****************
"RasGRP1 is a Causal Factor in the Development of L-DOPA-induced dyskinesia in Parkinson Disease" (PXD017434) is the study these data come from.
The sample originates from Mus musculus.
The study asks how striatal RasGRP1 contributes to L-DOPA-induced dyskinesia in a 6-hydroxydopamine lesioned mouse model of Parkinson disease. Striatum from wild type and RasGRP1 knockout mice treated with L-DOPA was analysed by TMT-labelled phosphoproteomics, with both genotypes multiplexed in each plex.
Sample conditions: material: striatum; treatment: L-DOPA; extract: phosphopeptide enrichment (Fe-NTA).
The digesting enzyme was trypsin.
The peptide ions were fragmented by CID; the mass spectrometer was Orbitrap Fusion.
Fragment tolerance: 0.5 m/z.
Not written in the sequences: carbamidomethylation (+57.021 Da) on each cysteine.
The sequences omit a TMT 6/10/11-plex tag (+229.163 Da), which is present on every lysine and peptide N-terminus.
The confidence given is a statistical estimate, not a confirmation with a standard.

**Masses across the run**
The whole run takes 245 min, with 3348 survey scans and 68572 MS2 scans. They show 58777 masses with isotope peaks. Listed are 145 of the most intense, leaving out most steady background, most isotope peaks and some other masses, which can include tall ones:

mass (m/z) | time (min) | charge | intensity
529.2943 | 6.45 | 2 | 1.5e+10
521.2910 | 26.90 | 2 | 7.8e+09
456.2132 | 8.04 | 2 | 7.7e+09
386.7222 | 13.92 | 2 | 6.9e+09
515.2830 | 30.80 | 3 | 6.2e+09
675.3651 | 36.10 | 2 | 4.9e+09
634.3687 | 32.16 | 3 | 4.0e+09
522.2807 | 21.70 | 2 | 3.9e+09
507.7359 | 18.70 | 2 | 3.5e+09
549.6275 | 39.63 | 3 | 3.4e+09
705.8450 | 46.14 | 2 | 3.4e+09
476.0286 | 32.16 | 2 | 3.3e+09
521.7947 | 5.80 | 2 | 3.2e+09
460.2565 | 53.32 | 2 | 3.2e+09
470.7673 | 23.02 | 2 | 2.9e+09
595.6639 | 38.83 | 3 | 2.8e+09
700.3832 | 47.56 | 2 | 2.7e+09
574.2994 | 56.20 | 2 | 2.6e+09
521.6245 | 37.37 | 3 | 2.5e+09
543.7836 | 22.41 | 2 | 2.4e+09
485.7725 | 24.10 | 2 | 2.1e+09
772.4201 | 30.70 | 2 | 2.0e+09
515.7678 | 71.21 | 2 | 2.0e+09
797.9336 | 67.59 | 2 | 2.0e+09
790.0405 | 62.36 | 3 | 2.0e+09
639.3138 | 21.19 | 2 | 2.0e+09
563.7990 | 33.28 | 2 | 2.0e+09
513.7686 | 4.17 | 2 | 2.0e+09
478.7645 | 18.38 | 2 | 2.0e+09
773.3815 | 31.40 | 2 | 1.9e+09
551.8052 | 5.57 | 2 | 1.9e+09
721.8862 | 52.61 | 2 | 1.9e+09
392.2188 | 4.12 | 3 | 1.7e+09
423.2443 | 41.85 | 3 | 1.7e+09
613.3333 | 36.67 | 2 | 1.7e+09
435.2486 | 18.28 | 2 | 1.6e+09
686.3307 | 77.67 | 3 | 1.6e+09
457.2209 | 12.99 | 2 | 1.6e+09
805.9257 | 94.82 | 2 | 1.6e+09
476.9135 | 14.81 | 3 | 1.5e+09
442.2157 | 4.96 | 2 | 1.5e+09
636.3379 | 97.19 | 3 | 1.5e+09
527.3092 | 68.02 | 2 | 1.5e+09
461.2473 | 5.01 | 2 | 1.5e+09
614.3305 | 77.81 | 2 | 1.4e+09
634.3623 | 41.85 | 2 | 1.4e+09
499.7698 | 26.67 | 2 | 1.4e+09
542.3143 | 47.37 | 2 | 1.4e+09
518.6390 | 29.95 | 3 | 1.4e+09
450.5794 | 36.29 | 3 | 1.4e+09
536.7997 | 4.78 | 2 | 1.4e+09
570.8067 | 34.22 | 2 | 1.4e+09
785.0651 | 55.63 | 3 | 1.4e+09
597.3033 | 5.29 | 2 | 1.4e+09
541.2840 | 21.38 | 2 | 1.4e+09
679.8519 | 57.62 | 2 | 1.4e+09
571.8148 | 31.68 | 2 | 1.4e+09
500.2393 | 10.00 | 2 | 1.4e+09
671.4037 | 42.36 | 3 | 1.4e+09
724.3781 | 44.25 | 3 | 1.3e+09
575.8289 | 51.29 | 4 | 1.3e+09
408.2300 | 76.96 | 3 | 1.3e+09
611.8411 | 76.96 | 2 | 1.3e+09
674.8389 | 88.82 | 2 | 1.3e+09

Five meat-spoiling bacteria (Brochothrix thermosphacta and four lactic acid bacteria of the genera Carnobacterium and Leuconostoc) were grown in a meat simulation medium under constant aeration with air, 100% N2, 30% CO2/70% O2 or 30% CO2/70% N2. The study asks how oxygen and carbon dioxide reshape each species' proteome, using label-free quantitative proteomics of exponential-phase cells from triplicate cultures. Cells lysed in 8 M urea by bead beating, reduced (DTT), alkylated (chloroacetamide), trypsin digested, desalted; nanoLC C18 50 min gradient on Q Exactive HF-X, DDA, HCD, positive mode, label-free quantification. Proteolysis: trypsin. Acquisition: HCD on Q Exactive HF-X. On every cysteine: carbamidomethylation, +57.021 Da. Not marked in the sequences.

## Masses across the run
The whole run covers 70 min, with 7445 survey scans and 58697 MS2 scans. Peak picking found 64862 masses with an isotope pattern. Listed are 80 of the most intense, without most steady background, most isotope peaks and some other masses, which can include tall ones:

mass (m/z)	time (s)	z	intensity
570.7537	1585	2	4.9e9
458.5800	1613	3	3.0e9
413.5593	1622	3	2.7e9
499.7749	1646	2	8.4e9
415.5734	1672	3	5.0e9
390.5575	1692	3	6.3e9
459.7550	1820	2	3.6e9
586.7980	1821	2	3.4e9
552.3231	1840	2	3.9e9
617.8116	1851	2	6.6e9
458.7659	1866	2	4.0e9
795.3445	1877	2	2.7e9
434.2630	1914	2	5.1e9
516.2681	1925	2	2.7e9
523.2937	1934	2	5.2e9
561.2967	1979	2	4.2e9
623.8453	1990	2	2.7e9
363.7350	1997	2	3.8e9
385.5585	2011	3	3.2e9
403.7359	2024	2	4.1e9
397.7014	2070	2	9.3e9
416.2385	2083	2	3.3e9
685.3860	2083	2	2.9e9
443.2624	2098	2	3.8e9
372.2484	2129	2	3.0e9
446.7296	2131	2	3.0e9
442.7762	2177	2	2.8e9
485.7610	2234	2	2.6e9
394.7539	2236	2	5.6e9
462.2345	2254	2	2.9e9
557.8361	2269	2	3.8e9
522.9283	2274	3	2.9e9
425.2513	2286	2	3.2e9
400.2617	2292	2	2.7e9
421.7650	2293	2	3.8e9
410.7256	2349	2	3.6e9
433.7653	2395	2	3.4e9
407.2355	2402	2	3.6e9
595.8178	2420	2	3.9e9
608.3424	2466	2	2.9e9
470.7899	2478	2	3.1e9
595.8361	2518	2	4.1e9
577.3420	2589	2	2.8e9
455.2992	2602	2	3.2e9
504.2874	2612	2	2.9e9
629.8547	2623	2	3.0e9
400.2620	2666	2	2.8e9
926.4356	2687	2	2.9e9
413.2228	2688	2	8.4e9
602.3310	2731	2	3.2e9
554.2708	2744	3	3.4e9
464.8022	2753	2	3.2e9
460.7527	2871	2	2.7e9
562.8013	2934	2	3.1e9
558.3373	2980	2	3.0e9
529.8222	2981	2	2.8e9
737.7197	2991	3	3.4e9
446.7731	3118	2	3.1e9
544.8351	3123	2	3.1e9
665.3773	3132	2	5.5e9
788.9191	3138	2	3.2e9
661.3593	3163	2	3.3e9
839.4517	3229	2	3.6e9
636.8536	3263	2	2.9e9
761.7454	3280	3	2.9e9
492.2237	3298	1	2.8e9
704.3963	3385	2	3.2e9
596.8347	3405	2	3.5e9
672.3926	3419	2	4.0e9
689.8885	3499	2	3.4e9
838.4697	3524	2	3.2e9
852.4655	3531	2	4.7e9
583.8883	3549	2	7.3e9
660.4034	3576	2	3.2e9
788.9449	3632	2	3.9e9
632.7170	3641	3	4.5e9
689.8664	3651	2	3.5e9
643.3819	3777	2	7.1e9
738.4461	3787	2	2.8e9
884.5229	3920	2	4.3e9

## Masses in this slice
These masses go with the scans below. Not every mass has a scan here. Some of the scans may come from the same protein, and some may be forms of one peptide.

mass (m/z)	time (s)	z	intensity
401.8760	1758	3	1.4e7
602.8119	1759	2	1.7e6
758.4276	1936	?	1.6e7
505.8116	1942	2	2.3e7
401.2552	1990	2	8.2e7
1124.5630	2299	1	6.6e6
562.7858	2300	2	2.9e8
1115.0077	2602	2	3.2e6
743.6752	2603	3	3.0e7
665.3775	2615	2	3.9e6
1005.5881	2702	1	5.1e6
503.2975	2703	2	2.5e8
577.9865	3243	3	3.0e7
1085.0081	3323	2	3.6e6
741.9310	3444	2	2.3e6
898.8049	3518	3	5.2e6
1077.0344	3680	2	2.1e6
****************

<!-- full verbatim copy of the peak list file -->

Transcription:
"RasGRP1 is a Causal Factor in the Development of L-DOPA-induced dyskinesia in Parkinson Disease" (PXD017434) is the study these data come from.
The sample originates from Mus musculus.
The study asks how striatal RasGRP1 contributes to L-DOPA-induced dyskinesia in a 6-hydroxydopamine lesioned mouse model of Parkinson disease. Striatum from wild type and RasGRP1 knockout mice treated with L-DOPA was analysed by TMT-labelled phosphoproteomics, with both genotypes multiplexed in each plex.
Sample conditions: material: striatum; treatment: L-DOPA; extract: phosphopeptide enrichment (Fe-NTA).
The digesting enzyme was trypsin.
The peptide ions were fragmented by CID; the mass spectrometer was Orbitrap Fusion.
Fragment tolerance: 0.5 m/z.
Not written in the sequences: carbamidomethylation (+57.021 Da) on each cysteine.
The sequences omit a TMT 6/10/11-plex tag (+229.163 Da), which is present on every lysine and peptide N-terminus.
The confidence given is a statistical estimate, not a confirmation with a standard.

**Masses across the run**
The whole run takes 245 min, with 3348 survey scans and 68572 MS2 scans. They show 58777 masses with isotope peaks. Listed are 145 of the most intense, leaving out most steady background, most isotope peaks and some other masses, which can include tall ones:

mass (m/z) | time (min) | charge | intensity
529.2943 | 6.45 | 2 | 1.5e+10
521.2910 | 26.90 | 2 | 7.8e+09
456.2132 | 8.04 | 2 | 7.7e+09
386.7222 | 13.92 | 2 | 6.9e+09
515.2830 | 30.80 | 3 | 6.2e+09
675.3651 | 36.10 | 2 | 4.9e+09
634.3687 | 32.16 | 3 | 4.0e+09
522.2807 | 21.70 | 2 | 3.9e+09
507.7359 | 18.70 | 2 | 3.5e+09
549.6275 | 39.63 | 3 | 3.4e+09
705.8450 | 46.14 | 2 | 3.4e+09
476.0286 | 32.16 | 2 | 3.3e+09
521.7947 | 5.80 | 2 | 3.2e+09
460.2565 | 53.32 | 2 | 3.2e+09
470.7673 | 23.02 | 2 | 2.9e+09
595.6639 | 38.83 | 3 | 2.8e+09
700.3832 | 47.56 | 2 | 2.7e+09
574.2994 | 56.20 | 2 | 2.6e+09
521.6245 | 37.37 | 3 | 2.5e+09
543.7836 | 22.41 | 2 | 2.4e+09
485.7725 | 24.10 | 2 | 2.1e+09
772.4201 | 30.70 | 2 | 2.0e+09
515.7678 | 71.21 | 2 | 2.0e+09
797.9336 | 67.59 | 2 | 2.0e+09
790.0405 | 62.36 | 3 | 2.0e+09
639.3138 | 21.19 | 2 | 2.0e+09
563.7990 | 33.28 | 2 | 2.0e+09
513.7686 | 4.17 | 2 | 2.0e+09
478.7645 | 18.38 | 2 | 2.0e+09
773.3815 | 31.40 | 2 | 1.9e+09
551.8052 | 5.57 | 2 | 1.9e+09
721.8862 | 52.61 | 2 | 1.9e+09
392.2188 | 4.12 | 3 | 1.7e+09
423.2443 | 41.85 | 3 | 1.7e+09
613.3333 | 36.67 | 2 | 1.7e+09
435.2486 | 18.28 | 2 | 1.6e+09
686.3307 | 77.67 | 3 | 1.6e+09
457.2209 | 12.99 | 2 | 1.6e+09
805.9257 | 94.82 | 2 | 1.6e+09
476.9135 | 14.81 | 3 | 1.5e+09
442.2157 | 4.96 | 2 | 1.5e+09
636.3379 | 97.19 | 3 | 1.5e+09
527.3092 | 68.02 | 2 | 1.5e+09
461.2473 | 5.01 | 2 | 1.5e+09
614.3305 | 77.81 | 2 | 1.4e+09
634.3623 | 41.85 | 2 | 1.4e+09
499.7698 | 26.67 | 2 | 1.4e+09
542.3143 | 47.37 | 2 | 1.4e+09
518.6390 | 29.95 | 3 | 1.4e+09
450.5794 | 36.29 | 3 | 1.4e+09
536.7997 | 4.78 | 2 | 1.4e+09
570.8067 | 34.22 | 2 | 1.4e+09
785.0651 | 55.63 | 3 | 1.4e+09
597.3033 | 5.29 | 2 | 1.4e+09
541.2840 | 21.38 | 2 | 1.4e+09
679.8519 | 57.62 | 2 | 1.4e+09
571.8148 | 31.68 | 2 | 1.4e+09
500.2393 | 10.00 | 2 | 1.4e+09
671.4037 | 42.36 | 3 | 1.4e+09
724.3781 | 44.25 | 3 | 1.3e+09
575.8289 | 51.29 | 4 | 1.3e+09
408.2300 | 76.96 | 3 | 1.3e+09
611.8411 | 76.96 | 2 | 1.3e+09
674.8389 | 88.82 | 2 | 1.3e+09

Five meat-spoiling bacteria (Brochothrix thermosphacta and four lactic acid bacteria of the genera Carnobacterium and Leuconostoc) were grown in a meat simulation medium under constant aeration with air, 100% N2, 30% CO2/70% O2 or 30% CO2/70% N2. The study asks how oxygen and carbon dioxide reshape each species' proteome, using label-free quantitative proteomics of exponential-phase cells from triplicate cultures. Cells lysed in 8 M urea by bead beating, reduced (DTT), alkylated (chloroacetamide), trypsin digested, desalted; nanoLC C18 50 min gradient on Q Exactive HF-X, DDA, HCD, positive mode, label-free quantification. Proteolysis: trypsin. Acquisition: HCD on Q Exactive HF-X. On every cysteine: carbamidomethylation, +57.021 Da. Not marked in the sequences.

## Masses across the run
The whole run covers 70 min, with 7445 survey scans and 58697 MS2 scans. Peak picking found 64862 masses with an isotope pattern. Listed are 80 of the most intense, without most steady background, most isotope peaks and some other masses, which can include tall ones:

mass (m/z)	time (s)	z	intensity
570.7537	1585	2	4.9e9
458.5800	1613	3	3.0e9
413.5593	1622	3	2.7e9
499.7749	1646	2	8.4e9
415.5734	1672	3	5.0e9
390.5575	1692	3	6.3e9
459.7550	1820	2	3.6e9
586.7980	1821	2	3.4e9
552.3231	1840	2	3.9e9
617.8116	1851	2	6.6e9
458.7659	1866	2	4.0e9
795.3445	1877	2	2.7e9
434.2630	1914	2	5.1e9
516.2681	1925	2	2.7e9
523.2937	1934	2	5.2e9
561.2967	1979	2	4.2e9
623.8453	1990	2	2.7e9
363.7350	1997	2	3.8e9
385.5585	2011	3	3.2e9
403.7359	2024	2	4.1e9
397.7014	2070	2	9.3e9
416.2385	2083	2	3.3e9
685.3860	2083	2	2.9e9
443.2624	2098	2	3.8e9
372.2484	2129	2	3.0e9
446.7296	2131	2	3.0e9
442.7762	2177	2	2.8e9
485.7610	2234	2	2.6e9
394.7539	2236	2	5.6e9
462.2345	2254	2	2.9e9
557.8361	2269	2	3.8e9
522.9283	2274	3	2.9e9
425.2513	2286	2	3.2e9
400.2617	2292	2	2.7e9
421.7650	2293	2	3.8e9
410.7256	2349	2	3.6e9
433.7653	2395	2	3.4e9
407.2355	2402	2	3.6e9
595.8178	2420	2	3.9e9
608.3424	2466	2	2.9e9
470.7899	2478	2	3.1e9
595.8361	2518	2	4.1e9
577.3420	2589	2	2.8e9
455.2992	2602	2	3.2e9
504.2874	2612	2	2.9e9
629.8547	2623	2	3.0e9
400.2620	2666	2	2.8e9
926.4356	2687	2	2.9e9
413.2228	2688	2	8.4e9
602.3310	2731	2	3.2e9
554.2708	2744	3	3.4e9
464.8022	2753	2	3.2e9
460.7527	2871	2	2.7e9
562.8013	2934	2	3.1e9
558.3373	2980	2	3.0e9
529.8222	2981	2	2.8e9
737.7197	2991	3	3.4e9
446.7731	3118	2	3.1e9
544.8351	3123	2	3.1e9
665.3773	3132	2	5.5e9
788.9191	3138	2	3.2e9
661.3593	3163	2	3.3e9
839.4517	3229	2	3.6e9
636.8536	3263	2	2.9e9
761.7454	3280	3	2.9e9
492.2237	3298	1	2.8e9
704.3963	3385	2	3.2e9
596.8347	3405	2	3.5e9
672.3926	3419	2	4.0e9
689.8885	3499	2	3.4e9
838.4697	3524	2	3.2e9
852.4655	3531	2	4.7e9
583.8883	3549	2	7.3e9
660.4034	3576	2	3.2e9
788.9449	3632	2	3.9e9
632.7170	3641	3	4.5e9
689.8664	3651	2	3.5e9
643.3819	3777	2	7.1e9
738.4461	3787	2	2.8e9
884.5229	3920	2	4.3e9

## Masses in this slice
These masses go with the scans below. Not every mass has a scan here. Some of the scans may come from the same protein, and some may be forms of one peptide.

mass (m/z)	time (s)	z	intensity
401.8760	1758	3	1.4e7
602.8119	1759	2	1.7e6
758.4276	1936	?	1.6e7
505.8116	1942	2	2.3e7
401.2552	1990	2	8.2e7
1124.5630	2299	1	6.6e6
562.7858	2300	2	2.9e8
1115.0077	2602	2	3.2e6
743.6752	2603	3	3.0e7
665.3775	2615	2	3.9e6
1005.5881	2702	1	5.1e6
503.2975	2703	2	2.5e8
577.9865	3243	3	3.0e7
1085.0081	3323	2	3.6e6
741.9310	3444	2	2.3e6
898.8049	3518	3	5.2e6
1077.0344	3680	2	2.1e6